The debt mobilisation PRG was successfully used on the Azura IPP in Nigeria. The Azura debt mobilisation PRG backstops certain payment obligations of the Federal Government of Nigeria (FGN) in a termination scenario under the PCOA. The guarantee is issued to ensure that certain, mainly commercial, lenders are repaid in the event of, or in order to mitigate some of the, political risks expressly taken by FGN.
* Political risk insurance (PRI)– PRI is available from many bilateral and multilateral agencies. It offers coverage for political risks that are not covered under PPAs or government support agreements, or otherwise backstops those political risks that are. This type of risk includes war, expropriation or actions to restrict the movement of monies outside of a country. Examples of DFI PRI providers include MIGA, part of the World Bank Group, and African Trade & Insurance Agency (ATI).
An innovative example of a PRI product was used on the 190MW Amandi IPP in Ghana. OPIC implemented a political risk reinsurance policy under which private sector insurers, such as AIG and Talbot, provided commercial PRI to lenders and sponsors, with OPIC reinsuring that cover, up to a certain percentage. This lowers the cost of the PRI and gives the “halo effect” of US government involvement in the project. The product was used for the first time in many years on the Amandi transaction but should be able to be replicated on other transactions going forward.
There exists a gap in the market for multilateral or bilateral agencies to scale up political risk products where DFIs provide lending that is guaranteed by commercial banks – so that the DFIs retain political risk. This achieves development goals by crowding in the private sector as well as ensuring that political risks are placed with the relevant government, over whom the relevant DFI already may have a certain amount of oversight and leverage.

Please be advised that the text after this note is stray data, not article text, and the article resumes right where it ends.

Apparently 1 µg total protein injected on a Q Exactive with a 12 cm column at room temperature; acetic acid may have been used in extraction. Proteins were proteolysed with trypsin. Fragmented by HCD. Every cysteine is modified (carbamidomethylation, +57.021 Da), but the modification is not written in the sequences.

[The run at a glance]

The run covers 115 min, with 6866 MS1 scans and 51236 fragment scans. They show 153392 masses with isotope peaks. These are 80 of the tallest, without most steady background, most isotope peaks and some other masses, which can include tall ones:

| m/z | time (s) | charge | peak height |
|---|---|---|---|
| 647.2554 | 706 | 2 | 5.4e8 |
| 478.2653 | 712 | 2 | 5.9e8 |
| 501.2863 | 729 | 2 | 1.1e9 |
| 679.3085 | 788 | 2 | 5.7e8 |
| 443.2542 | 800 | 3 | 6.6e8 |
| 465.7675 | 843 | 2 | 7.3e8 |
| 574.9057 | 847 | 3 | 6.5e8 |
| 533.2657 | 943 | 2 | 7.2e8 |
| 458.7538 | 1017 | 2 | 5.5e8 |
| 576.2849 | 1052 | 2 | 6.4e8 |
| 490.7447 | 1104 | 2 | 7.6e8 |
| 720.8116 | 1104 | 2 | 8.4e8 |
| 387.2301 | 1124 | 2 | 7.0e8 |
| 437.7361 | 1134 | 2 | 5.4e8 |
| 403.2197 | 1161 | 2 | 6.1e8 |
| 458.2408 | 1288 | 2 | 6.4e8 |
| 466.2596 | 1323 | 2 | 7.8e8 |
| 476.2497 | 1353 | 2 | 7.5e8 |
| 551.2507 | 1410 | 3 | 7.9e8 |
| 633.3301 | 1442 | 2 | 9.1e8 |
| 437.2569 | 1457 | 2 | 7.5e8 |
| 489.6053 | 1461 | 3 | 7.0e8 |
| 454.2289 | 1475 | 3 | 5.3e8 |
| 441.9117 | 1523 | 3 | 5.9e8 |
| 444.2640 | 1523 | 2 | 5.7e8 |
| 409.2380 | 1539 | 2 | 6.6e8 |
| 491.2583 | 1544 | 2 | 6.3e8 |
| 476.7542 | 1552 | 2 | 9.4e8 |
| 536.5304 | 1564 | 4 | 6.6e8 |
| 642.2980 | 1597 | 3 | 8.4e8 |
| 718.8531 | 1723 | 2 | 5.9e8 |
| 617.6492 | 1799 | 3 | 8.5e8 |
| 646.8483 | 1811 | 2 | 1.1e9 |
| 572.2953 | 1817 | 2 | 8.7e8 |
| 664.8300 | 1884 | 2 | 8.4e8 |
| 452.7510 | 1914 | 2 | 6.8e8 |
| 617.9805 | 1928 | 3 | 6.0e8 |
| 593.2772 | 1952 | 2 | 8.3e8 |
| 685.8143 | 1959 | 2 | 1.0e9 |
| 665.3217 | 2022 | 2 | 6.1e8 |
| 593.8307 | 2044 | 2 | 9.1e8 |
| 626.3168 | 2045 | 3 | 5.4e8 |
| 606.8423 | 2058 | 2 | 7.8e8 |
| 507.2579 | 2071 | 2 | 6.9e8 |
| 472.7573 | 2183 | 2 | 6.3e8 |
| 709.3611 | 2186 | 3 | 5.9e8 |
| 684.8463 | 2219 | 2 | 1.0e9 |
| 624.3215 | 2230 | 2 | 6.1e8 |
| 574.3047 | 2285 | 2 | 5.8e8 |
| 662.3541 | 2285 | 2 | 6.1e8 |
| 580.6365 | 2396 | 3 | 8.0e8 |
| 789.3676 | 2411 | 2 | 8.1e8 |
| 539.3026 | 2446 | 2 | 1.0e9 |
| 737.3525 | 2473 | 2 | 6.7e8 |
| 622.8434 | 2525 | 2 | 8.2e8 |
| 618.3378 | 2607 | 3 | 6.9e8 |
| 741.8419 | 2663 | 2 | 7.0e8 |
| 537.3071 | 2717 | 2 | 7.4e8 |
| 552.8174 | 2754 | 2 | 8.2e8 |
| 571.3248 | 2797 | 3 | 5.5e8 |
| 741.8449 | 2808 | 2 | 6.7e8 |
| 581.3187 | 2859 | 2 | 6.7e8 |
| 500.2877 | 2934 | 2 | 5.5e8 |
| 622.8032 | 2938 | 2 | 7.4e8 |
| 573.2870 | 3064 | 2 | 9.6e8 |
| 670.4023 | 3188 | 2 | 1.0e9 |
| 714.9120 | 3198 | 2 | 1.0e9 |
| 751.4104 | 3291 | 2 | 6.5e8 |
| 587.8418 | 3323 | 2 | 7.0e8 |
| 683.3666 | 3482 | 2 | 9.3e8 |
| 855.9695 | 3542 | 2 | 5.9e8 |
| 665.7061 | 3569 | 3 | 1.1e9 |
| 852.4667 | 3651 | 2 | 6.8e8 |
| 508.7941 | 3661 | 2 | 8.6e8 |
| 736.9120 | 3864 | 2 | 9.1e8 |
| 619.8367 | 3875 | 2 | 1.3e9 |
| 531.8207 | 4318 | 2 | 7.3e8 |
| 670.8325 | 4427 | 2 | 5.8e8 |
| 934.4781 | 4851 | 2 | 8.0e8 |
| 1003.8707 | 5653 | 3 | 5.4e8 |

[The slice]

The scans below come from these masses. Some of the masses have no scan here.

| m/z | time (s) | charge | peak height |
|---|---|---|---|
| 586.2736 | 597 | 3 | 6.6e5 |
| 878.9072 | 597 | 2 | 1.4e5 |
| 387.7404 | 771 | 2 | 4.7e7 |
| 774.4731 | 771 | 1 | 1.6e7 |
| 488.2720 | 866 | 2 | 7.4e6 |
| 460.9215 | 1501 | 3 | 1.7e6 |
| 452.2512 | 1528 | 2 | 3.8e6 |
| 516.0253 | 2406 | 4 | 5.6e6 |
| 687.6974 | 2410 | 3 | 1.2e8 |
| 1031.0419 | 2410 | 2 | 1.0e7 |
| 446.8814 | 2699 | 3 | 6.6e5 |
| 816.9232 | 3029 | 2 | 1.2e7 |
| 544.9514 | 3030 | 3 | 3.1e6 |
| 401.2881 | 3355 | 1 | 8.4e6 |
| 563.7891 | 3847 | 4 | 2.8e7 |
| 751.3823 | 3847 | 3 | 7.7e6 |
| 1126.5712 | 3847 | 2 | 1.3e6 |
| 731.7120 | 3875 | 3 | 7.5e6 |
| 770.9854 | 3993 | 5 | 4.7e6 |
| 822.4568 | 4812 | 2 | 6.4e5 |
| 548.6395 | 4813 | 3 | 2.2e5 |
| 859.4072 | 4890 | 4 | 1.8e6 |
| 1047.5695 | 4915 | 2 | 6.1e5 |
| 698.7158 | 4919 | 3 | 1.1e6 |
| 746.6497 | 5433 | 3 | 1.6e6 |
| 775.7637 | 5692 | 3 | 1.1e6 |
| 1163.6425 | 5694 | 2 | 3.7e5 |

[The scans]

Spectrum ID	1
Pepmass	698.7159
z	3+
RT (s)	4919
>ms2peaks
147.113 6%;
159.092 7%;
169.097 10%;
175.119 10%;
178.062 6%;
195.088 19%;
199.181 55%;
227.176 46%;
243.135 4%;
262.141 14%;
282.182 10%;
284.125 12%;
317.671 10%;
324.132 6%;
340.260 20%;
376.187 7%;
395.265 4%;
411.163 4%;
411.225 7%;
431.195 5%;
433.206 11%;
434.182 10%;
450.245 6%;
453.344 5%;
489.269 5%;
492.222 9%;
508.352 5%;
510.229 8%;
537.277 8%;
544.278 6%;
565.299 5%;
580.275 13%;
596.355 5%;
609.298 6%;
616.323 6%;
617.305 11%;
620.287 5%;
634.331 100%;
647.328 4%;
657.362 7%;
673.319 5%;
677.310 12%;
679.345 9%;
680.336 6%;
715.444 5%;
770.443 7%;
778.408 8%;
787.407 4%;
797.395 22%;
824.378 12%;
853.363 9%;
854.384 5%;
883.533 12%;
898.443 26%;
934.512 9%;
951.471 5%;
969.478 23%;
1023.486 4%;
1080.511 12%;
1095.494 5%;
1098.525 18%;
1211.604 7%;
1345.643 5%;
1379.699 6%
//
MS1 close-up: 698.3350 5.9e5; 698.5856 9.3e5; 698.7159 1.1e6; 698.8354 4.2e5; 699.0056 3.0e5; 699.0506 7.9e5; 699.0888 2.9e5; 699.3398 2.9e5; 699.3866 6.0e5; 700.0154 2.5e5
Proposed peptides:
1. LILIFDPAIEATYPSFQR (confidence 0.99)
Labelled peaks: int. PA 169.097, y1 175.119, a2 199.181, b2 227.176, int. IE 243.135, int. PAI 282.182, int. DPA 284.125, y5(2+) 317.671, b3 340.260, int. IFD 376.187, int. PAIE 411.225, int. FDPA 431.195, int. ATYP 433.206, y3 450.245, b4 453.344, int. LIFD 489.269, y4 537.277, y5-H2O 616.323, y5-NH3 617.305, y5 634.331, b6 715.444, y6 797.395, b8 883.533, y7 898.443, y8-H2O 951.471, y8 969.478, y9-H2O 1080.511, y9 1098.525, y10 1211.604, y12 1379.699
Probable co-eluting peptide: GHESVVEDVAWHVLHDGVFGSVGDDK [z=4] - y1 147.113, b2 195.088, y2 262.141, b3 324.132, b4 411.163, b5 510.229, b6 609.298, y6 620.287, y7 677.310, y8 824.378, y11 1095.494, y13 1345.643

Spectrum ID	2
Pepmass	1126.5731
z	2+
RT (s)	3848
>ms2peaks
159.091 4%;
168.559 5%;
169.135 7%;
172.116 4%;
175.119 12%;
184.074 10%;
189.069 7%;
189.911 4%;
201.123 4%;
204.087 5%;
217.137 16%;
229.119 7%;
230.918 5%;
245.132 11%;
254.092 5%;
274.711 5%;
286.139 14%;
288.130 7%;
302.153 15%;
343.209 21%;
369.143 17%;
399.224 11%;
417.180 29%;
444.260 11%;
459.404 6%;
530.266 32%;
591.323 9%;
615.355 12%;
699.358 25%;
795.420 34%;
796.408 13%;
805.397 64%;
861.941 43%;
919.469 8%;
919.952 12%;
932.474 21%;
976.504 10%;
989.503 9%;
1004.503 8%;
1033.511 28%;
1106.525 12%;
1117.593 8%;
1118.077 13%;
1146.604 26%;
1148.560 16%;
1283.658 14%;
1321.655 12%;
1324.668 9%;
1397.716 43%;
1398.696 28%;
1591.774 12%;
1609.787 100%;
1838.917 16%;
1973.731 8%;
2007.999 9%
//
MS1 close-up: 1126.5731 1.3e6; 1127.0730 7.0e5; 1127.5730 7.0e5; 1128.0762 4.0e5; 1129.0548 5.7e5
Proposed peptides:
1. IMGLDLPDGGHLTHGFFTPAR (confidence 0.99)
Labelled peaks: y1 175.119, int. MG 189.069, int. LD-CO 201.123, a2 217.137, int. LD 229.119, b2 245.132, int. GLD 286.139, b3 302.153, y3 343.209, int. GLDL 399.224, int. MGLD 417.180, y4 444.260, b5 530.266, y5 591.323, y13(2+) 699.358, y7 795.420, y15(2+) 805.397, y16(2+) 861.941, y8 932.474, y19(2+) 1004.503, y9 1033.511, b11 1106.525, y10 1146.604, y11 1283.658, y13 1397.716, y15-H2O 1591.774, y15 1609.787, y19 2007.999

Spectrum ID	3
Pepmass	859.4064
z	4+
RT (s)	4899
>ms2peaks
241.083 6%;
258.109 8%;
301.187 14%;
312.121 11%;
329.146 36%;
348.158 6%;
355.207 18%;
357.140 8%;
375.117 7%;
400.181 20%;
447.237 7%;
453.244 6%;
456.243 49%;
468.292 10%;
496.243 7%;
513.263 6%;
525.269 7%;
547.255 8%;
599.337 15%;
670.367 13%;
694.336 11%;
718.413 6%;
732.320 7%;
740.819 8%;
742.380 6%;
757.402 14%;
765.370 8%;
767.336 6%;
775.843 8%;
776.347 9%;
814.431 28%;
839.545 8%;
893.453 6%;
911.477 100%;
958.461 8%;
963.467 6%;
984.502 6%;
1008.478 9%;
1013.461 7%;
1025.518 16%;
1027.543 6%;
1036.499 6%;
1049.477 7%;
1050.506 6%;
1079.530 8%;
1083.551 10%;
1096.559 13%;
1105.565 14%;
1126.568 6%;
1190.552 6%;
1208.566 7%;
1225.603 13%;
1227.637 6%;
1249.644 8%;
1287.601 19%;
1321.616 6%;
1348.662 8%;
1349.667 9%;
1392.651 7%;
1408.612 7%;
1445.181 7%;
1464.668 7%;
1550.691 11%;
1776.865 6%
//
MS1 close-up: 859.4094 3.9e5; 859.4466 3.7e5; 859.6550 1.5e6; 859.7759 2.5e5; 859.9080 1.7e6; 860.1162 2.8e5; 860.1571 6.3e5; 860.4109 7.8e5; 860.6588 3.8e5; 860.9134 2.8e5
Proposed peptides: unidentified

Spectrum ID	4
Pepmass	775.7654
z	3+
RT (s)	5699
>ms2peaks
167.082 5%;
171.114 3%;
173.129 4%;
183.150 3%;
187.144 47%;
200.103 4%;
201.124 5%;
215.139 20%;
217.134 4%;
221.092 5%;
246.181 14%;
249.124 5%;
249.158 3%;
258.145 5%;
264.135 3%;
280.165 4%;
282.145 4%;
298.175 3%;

There remain certain key currency issues in IPP financings in frontier markets. IPPs remain typically financed in hard currency, typically euros or US dollars, due to liquidity, stability and long-term availability of those currencies. Many of the underlying materials required for an IPP are usually imported, eg turbines, and are priced in hard currency. The resulting mismatch between revenues – as an offtaker will inevitably charge its customers in local currency – and payment obligations leads to several issues. For example, if the local currency depreciates, it can result in the IPP failing to have funds to repay its hard currency debt.
A host government can undertake in a government support agreement certain guarantees that the project company will be able to exchange its local currency payments into hard currency; have access to some kind of priority of availability of hard currency, albeit this will always be subject to a macro view on a country’s hard currency earnings; and together with its shareholders and lenders, have the right to hold hard currency in offshore accounts and to transfer funds offshore.
If government gives one or more of the above undertakings or guarantees, DFIs are able to provide a host of products such as guarantees and insurance to cover the risk that government fails in meeting or performing these obligations. These include PRG and PRI products, similar to those noted above.
Other DFI providers of products to mitigate currency issues include:
MIGA, which provides standalone (in)convertibility cover for lenders and sponsors alike, guaranteeing the ability of the beneficiary to legally convert local currency into euros, dollars or yen. MIGA also provides a guarantee in respect of the ability of a sponsor or lender to transfer hard currency outside of the host country where the inability to transfer arises as a result of a government action or failure to act.